14) How about taking your client's back to school with some meaningful "Lunch and learns", webinars, white papers, a blog or some non play by play tweets? (I freakin hate that word by the way)
15) Make sure you are taking some time each week to think about your business. I'm talking about uninterrupted time. No phones ringing, no bosses asking for the TPS Reports. Check out this blog post for more info: http://salesplaybook.blogspot.com/2009/03/play-25-sunday-morning-coffee.html
16) Polish up your presentation skills: I'm a big fan of Carmine Gallo who authored a must read presentation skills book 10 Simple Secrets of The Worlds Greatest Communicators. He has a weekly column in Businessweek as well. Here's a full page of articles for you: http://www.businessweek.com/smallbiz/gettingstarted/public_speaking/
17) Hone up on your human relations skills. One trend I am seeing is that the world is moving more toward virtual relationships which in turn causes our face to face skills to rust a bit. Now, more than ever, Dale Carnegie's How to Win Friends and Influence People, the writings of John Maxwell and Stephen Covey can help you gain a serious competitive edge in your business.
18) Reread a book you enjoyed earlier in your career, you will get something different out of it this time!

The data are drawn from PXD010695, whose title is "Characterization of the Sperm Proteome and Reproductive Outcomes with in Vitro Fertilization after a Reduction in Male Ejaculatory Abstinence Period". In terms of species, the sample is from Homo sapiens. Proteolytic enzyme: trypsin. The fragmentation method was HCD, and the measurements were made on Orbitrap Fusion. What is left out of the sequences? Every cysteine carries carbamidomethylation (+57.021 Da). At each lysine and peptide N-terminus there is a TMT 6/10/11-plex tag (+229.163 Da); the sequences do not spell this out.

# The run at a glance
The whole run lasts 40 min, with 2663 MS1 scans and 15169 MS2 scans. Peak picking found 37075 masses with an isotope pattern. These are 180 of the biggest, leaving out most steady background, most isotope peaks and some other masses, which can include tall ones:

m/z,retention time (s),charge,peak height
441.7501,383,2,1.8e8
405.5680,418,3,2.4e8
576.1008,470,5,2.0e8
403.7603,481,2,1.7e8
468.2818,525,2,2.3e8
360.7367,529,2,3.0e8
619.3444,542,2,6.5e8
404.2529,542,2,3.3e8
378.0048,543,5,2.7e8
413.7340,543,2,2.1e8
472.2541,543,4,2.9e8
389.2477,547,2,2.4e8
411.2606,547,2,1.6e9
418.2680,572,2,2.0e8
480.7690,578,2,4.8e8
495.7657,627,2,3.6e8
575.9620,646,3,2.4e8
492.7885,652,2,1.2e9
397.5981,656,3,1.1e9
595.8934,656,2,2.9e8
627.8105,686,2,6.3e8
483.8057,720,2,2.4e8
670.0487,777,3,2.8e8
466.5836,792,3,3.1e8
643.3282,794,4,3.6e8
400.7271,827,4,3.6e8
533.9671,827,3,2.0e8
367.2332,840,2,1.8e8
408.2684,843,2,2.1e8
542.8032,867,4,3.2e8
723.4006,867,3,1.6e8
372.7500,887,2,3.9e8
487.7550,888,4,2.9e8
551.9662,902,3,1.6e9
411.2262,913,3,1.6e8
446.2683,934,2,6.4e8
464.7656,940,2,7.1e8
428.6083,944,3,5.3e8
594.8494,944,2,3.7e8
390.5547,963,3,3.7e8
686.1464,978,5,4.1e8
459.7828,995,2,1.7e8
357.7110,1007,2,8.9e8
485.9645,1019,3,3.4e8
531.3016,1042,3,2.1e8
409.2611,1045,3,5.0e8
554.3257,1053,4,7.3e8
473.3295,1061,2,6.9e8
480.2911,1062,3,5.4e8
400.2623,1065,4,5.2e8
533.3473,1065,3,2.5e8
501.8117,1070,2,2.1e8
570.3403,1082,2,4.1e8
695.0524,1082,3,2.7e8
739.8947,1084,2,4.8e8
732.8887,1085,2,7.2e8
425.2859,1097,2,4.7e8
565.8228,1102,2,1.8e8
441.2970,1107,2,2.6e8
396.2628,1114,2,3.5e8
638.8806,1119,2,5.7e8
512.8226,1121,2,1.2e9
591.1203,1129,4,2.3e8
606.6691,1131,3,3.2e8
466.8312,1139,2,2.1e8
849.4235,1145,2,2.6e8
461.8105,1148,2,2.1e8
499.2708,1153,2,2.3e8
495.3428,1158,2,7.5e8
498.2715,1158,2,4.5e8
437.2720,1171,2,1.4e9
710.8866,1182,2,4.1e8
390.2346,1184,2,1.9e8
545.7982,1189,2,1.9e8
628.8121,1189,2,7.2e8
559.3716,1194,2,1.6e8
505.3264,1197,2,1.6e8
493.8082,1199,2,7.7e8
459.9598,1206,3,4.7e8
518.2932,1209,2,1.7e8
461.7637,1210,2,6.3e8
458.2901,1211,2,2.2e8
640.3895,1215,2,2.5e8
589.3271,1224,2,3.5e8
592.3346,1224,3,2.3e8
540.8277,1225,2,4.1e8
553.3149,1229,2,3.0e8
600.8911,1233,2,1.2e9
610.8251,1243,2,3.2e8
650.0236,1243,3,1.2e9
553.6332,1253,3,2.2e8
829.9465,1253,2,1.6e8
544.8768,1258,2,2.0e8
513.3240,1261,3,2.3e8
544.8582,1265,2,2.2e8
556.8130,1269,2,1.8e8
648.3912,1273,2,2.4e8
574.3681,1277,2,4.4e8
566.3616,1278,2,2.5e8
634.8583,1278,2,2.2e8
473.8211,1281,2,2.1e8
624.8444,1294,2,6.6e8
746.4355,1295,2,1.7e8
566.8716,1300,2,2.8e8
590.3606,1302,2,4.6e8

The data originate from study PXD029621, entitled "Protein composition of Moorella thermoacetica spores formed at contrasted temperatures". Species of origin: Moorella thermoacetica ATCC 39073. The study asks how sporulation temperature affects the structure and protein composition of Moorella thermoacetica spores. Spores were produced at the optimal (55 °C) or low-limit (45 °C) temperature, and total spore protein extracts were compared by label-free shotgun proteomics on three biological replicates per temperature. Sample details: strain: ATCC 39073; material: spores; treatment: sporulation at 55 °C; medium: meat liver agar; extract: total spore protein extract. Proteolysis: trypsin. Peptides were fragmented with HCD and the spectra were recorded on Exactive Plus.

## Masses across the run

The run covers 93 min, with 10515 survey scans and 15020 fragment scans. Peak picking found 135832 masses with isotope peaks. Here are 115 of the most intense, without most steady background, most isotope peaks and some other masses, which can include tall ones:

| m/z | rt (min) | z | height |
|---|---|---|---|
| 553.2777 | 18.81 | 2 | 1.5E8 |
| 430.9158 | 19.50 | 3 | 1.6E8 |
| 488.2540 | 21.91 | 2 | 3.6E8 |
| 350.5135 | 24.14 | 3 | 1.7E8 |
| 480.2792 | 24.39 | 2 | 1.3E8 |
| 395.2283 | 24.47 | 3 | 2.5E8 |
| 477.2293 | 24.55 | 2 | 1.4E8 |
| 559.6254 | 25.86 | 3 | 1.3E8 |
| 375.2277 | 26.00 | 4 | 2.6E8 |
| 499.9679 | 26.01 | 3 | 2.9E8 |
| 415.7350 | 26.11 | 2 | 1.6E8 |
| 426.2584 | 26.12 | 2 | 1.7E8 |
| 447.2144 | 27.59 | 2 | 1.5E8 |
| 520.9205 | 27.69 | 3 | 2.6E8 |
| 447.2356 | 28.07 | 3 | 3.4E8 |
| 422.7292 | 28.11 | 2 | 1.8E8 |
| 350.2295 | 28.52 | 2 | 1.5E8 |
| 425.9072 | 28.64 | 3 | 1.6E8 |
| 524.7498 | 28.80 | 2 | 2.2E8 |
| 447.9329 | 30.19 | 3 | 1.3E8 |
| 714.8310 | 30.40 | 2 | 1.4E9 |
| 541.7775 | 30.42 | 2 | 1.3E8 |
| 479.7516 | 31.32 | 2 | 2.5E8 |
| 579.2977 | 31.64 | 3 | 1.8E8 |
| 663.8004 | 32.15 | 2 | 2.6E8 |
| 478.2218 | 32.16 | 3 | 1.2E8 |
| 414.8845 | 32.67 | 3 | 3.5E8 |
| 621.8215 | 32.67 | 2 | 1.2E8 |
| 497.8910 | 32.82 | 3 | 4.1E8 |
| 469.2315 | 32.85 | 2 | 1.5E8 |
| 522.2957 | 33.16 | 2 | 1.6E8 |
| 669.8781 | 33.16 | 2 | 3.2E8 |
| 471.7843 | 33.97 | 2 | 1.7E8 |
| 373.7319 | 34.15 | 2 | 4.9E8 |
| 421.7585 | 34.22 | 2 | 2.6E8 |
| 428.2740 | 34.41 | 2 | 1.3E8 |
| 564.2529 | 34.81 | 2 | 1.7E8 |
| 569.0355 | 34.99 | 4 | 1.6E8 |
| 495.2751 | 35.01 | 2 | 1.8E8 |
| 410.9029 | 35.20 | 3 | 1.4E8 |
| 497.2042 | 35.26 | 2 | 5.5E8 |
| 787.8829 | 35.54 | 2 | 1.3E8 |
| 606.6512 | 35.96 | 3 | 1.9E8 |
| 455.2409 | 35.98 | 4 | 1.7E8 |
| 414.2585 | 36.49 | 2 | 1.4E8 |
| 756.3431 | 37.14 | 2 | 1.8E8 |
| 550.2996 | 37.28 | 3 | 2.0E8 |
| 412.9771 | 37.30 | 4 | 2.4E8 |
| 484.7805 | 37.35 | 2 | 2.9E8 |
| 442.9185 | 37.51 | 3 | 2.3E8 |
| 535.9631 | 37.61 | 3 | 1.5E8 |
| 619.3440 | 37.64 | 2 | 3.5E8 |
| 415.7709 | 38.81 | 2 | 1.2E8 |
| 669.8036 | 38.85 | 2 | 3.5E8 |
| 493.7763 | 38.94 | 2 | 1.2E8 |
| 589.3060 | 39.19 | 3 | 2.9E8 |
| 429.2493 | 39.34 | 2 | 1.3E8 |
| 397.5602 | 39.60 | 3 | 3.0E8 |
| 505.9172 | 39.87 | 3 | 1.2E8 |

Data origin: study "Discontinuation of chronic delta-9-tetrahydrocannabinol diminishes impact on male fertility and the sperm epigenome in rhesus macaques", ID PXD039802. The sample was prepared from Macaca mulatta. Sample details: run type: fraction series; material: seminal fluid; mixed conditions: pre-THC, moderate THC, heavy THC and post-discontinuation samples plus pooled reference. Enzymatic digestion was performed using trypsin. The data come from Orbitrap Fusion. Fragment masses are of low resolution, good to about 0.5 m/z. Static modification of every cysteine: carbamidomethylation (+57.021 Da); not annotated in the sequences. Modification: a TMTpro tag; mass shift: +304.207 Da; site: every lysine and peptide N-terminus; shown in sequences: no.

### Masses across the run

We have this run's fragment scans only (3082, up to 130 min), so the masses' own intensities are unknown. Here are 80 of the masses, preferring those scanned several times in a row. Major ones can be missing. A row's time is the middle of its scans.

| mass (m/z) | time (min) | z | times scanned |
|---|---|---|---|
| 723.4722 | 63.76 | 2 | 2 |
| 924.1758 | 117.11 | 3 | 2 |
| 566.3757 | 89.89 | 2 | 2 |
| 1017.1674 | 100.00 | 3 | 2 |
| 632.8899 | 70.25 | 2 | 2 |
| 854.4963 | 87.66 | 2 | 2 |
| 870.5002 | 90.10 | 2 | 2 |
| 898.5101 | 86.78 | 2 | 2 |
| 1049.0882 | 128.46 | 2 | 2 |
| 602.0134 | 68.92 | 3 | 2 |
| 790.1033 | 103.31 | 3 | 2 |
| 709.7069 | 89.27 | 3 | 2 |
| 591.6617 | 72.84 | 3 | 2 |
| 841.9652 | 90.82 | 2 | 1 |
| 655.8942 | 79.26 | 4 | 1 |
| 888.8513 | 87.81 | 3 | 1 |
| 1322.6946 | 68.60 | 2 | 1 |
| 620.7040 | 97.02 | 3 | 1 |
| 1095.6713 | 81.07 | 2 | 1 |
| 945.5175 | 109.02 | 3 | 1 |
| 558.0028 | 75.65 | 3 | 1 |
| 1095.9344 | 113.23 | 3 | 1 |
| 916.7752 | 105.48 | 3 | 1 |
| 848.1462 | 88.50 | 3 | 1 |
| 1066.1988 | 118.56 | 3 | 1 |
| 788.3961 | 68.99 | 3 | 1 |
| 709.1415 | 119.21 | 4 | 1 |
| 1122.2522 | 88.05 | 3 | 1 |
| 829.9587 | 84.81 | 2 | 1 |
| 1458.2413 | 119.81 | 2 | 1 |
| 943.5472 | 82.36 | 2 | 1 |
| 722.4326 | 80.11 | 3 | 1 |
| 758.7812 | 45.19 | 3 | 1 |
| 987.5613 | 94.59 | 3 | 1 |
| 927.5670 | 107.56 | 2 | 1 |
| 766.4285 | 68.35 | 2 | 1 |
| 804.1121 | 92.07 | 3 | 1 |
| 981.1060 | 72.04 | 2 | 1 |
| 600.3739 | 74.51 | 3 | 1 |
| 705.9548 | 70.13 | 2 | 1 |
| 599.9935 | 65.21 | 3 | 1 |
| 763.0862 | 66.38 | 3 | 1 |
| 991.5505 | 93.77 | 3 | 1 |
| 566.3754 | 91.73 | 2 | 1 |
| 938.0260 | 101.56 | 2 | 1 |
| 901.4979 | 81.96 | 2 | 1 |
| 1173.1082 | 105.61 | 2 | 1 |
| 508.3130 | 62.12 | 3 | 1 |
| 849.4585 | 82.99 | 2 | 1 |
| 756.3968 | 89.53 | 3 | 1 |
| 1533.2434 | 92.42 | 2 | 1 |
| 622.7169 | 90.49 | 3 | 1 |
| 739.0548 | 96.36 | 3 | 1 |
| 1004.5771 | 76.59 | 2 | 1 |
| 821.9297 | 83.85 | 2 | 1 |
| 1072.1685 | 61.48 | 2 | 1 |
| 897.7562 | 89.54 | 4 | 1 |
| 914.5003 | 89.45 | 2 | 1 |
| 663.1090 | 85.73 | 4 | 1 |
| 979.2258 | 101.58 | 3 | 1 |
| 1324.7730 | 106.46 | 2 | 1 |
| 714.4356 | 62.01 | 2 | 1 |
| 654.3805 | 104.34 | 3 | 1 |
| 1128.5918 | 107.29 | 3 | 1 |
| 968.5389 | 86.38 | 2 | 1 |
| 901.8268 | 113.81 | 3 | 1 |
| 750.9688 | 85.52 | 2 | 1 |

19) Get better at your questioning skills. Read books like S.P.I.N. Selling, Socratic Selling and Conceptual Selling. Make it a goal to ask the questions no one else is asking!
20) Ask for feedback: Mark Victor Hansen is spot on when he says "If you don't ask for feedback, you'll be the only person who doesn't know!"
21) Get in the habit of making new distinctions by asking yourself this question at the end of each day (with your journal) "What did I learn today?" No matter what you do, no matter what the outcome, THE most important thing is the lesson you take from the it!
And now, here's the challenge. Are you up for it?
Sales expert Keith Rosen says that we need to be careful of becoming "knowledge rich and execution scarce" To that end, your challenge is to:
Apply your new found knowledge because knowledge really isn't power. Don't kid yourself. Its only potential power, the rest is up to you!
Rock on and pass this along so we can start a back to school epidemic! Want cool, free sales tips delivered to your inbox? Subscribe to Paul Castain's Sales Playbook by Email
PS There is a free masterclass being hosted (Today) by Top Sales Experts. Why not start your back to school initiative today? http://www.topsalesexperts.com/webinars2.php?webinar_id=22